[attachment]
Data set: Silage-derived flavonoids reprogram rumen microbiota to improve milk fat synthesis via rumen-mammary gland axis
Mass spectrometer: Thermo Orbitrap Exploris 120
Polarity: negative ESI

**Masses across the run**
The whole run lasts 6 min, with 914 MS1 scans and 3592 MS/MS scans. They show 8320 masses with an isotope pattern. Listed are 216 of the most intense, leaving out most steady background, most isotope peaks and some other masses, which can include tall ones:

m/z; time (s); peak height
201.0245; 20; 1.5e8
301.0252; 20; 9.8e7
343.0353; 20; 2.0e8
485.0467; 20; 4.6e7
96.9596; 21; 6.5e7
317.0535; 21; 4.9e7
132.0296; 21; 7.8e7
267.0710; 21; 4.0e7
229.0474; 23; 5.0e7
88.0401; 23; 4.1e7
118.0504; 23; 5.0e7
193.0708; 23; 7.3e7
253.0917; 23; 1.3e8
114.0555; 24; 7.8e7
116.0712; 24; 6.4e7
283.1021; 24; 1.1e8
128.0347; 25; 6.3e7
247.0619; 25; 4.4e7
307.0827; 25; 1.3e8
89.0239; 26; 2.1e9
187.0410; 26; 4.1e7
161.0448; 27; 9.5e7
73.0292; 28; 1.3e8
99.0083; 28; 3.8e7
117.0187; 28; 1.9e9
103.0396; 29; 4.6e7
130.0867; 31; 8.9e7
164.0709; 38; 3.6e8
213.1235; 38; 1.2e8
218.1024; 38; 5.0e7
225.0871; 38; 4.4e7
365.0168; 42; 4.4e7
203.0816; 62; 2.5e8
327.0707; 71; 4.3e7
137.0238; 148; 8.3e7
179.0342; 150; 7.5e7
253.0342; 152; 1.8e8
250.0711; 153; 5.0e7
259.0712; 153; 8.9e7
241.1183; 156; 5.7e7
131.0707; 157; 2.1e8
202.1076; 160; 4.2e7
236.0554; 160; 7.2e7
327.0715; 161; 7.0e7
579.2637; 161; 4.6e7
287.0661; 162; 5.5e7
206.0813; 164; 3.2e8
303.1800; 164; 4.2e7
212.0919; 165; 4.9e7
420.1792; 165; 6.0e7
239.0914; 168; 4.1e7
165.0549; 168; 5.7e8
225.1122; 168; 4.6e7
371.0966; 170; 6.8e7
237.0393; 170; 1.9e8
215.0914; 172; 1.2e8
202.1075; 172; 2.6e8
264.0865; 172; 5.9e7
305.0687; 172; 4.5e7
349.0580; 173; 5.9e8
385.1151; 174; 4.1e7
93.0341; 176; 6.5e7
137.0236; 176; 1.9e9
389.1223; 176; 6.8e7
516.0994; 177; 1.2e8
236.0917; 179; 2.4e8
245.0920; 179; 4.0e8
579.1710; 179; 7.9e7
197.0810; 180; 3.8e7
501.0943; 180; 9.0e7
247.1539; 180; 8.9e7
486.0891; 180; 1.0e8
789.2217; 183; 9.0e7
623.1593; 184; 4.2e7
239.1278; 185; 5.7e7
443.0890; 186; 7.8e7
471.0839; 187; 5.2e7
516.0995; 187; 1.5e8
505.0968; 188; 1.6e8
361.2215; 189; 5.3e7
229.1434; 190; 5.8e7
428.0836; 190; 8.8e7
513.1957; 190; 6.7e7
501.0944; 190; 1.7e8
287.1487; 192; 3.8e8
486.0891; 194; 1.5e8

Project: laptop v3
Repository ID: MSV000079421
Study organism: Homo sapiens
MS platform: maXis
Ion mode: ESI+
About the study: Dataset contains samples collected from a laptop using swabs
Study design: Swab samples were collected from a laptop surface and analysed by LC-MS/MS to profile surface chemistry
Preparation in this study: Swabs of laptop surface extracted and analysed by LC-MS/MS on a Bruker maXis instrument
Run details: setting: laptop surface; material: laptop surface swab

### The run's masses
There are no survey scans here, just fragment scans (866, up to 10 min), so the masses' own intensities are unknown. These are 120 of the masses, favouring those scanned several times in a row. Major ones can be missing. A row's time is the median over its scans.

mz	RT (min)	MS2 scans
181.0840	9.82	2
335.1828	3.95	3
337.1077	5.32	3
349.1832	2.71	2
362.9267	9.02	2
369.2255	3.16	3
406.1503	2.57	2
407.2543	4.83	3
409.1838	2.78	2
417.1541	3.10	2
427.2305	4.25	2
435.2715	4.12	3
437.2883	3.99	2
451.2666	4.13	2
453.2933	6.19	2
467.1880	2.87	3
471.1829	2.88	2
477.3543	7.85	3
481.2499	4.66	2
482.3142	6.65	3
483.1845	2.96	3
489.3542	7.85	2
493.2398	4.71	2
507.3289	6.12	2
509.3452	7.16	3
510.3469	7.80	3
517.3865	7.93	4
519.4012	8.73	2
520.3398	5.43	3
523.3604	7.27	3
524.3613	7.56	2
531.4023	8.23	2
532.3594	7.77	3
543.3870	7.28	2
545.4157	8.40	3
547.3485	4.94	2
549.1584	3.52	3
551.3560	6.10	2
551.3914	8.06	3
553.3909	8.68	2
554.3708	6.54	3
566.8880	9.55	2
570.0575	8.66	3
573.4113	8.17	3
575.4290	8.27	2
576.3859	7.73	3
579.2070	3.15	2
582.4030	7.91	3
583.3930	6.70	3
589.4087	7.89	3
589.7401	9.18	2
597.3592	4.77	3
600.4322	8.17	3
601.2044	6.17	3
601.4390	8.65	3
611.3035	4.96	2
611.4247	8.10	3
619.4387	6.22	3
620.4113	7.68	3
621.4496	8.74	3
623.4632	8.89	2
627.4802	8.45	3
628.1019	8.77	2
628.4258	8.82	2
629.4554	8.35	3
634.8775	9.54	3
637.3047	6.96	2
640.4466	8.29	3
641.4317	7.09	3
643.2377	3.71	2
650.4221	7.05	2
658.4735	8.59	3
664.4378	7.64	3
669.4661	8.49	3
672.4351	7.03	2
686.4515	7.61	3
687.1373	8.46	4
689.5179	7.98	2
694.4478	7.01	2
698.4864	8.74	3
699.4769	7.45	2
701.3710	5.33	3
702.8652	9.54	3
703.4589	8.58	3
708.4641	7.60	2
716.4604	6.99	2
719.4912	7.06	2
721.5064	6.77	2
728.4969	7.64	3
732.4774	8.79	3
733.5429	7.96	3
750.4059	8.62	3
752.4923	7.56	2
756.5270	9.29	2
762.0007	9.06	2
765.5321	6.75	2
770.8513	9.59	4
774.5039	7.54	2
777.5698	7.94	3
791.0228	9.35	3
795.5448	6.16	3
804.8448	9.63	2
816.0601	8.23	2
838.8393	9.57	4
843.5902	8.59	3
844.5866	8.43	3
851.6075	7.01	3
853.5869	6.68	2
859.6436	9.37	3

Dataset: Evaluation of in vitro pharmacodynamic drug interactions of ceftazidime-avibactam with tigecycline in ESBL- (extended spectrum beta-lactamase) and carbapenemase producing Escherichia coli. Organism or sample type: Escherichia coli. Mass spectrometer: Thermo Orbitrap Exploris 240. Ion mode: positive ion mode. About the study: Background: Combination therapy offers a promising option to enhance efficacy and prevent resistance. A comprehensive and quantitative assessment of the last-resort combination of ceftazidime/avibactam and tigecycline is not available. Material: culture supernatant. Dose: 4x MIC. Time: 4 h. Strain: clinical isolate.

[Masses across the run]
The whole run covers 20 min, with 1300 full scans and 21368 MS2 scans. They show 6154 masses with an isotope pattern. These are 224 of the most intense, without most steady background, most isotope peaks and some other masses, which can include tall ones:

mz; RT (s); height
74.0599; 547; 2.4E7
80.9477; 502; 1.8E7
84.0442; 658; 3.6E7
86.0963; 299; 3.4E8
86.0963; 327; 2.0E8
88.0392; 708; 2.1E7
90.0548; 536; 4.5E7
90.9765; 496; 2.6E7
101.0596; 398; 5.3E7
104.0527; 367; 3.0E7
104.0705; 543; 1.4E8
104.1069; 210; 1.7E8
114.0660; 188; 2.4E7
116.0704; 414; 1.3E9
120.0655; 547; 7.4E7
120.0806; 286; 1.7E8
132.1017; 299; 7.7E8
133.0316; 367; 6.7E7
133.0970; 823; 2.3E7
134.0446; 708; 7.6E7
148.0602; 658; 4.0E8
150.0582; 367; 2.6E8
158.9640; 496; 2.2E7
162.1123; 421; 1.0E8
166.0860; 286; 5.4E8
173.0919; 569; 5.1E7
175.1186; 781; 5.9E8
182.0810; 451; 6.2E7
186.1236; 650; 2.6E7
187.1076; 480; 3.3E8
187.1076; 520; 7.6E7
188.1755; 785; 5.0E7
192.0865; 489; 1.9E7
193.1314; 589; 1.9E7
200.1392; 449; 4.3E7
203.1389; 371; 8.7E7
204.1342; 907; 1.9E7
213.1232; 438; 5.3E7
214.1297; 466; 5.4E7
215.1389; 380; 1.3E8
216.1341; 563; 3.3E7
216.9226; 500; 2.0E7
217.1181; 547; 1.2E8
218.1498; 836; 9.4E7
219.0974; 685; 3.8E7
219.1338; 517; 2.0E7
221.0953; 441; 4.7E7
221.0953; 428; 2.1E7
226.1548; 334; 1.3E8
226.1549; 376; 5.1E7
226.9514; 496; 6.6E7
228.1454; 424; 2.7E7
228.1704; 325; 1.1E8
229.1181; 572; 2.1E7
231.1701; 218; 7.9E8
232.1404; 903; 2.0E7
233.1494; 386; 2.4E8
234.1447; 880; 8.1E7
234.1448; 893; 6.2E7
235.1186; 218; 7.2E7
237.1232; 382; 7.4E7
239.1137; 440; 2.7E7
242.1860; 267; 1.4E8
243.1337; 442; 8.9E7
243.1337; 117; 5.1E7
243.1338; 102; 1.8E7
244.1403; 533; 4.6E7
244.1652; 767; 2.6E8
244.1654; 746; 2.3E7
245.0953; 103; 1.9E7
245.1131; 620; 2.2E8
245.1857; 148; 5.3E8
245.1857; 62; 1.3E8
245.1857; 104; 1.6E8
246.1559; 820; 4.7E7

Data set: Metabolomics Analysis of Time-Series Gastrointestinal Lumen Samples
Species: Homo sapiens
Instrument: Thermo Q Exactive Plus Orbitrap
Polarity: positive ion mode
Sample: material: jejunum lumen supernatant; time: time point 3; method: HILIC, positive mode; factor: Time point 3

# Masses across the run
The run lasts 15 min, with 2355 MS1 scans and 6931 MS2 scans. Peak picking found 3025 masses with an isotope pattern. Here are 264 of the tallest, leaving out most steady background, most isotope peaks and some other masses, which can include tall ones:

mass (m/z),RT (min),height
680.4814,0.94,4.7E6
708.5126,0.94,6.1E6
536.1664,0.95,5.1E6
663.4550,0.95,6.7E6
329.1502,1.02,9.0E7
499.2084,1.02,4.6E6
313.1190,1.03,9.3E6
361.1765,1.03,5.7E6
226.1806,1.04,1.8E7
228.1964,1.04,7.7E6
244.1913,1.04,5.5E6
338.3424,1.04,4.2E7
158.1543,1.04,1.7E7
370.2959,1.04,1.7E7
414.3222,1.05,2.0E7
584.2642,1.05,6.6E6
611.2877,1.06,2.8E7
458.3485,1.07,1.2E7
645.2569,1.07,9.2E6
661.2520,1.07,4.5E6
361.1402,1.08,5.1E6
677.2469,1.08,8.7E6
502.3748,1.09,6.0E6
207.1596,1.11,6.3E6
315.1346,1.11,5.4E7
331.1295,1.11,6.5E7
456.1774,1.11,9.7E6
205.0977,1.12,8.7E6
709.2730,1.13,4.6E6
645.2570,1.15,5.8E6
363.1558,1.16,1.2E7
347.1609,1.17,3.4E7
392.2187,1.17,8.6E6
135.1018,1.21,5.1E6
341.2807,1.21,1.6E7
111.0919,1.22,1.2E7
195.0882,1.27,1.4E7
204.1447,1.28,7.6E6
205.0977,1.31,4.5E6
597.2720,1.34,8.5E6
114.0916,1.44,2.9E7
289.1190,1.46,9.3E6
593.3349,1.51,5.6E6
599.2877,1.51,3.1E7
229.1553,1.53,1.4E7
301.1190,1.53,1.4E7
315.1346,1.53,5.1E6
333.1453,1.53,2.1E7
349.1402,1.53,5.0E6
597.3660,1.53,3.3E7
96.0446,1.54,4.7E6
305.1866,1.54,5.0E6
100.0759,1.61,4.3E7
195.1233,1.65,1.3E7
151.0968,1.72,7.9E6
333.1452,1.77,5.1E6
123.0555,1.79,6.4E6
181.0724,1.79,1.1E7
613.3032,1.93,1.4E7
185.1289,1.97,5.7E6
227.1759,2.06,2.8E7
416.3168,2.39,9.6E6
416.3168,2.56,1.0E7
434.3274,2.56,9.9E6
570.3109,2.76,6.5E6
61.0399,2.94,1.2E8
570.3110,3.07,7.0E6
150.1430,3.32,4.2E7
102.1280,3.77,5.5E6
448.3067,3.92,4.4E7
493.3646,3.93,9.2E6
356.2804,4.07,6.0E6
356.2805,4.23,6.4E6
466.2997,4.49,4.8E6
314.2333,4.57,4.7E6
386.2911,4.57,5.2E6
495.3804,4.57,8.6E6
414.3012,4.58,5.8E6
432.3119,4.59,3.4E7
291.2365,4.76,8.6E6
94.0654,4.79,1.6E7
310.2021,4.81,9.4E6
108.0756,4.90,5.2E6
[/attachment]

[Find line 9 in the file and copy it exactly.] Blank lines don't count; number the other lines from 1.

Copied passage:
343.0353; 20; 2.0e8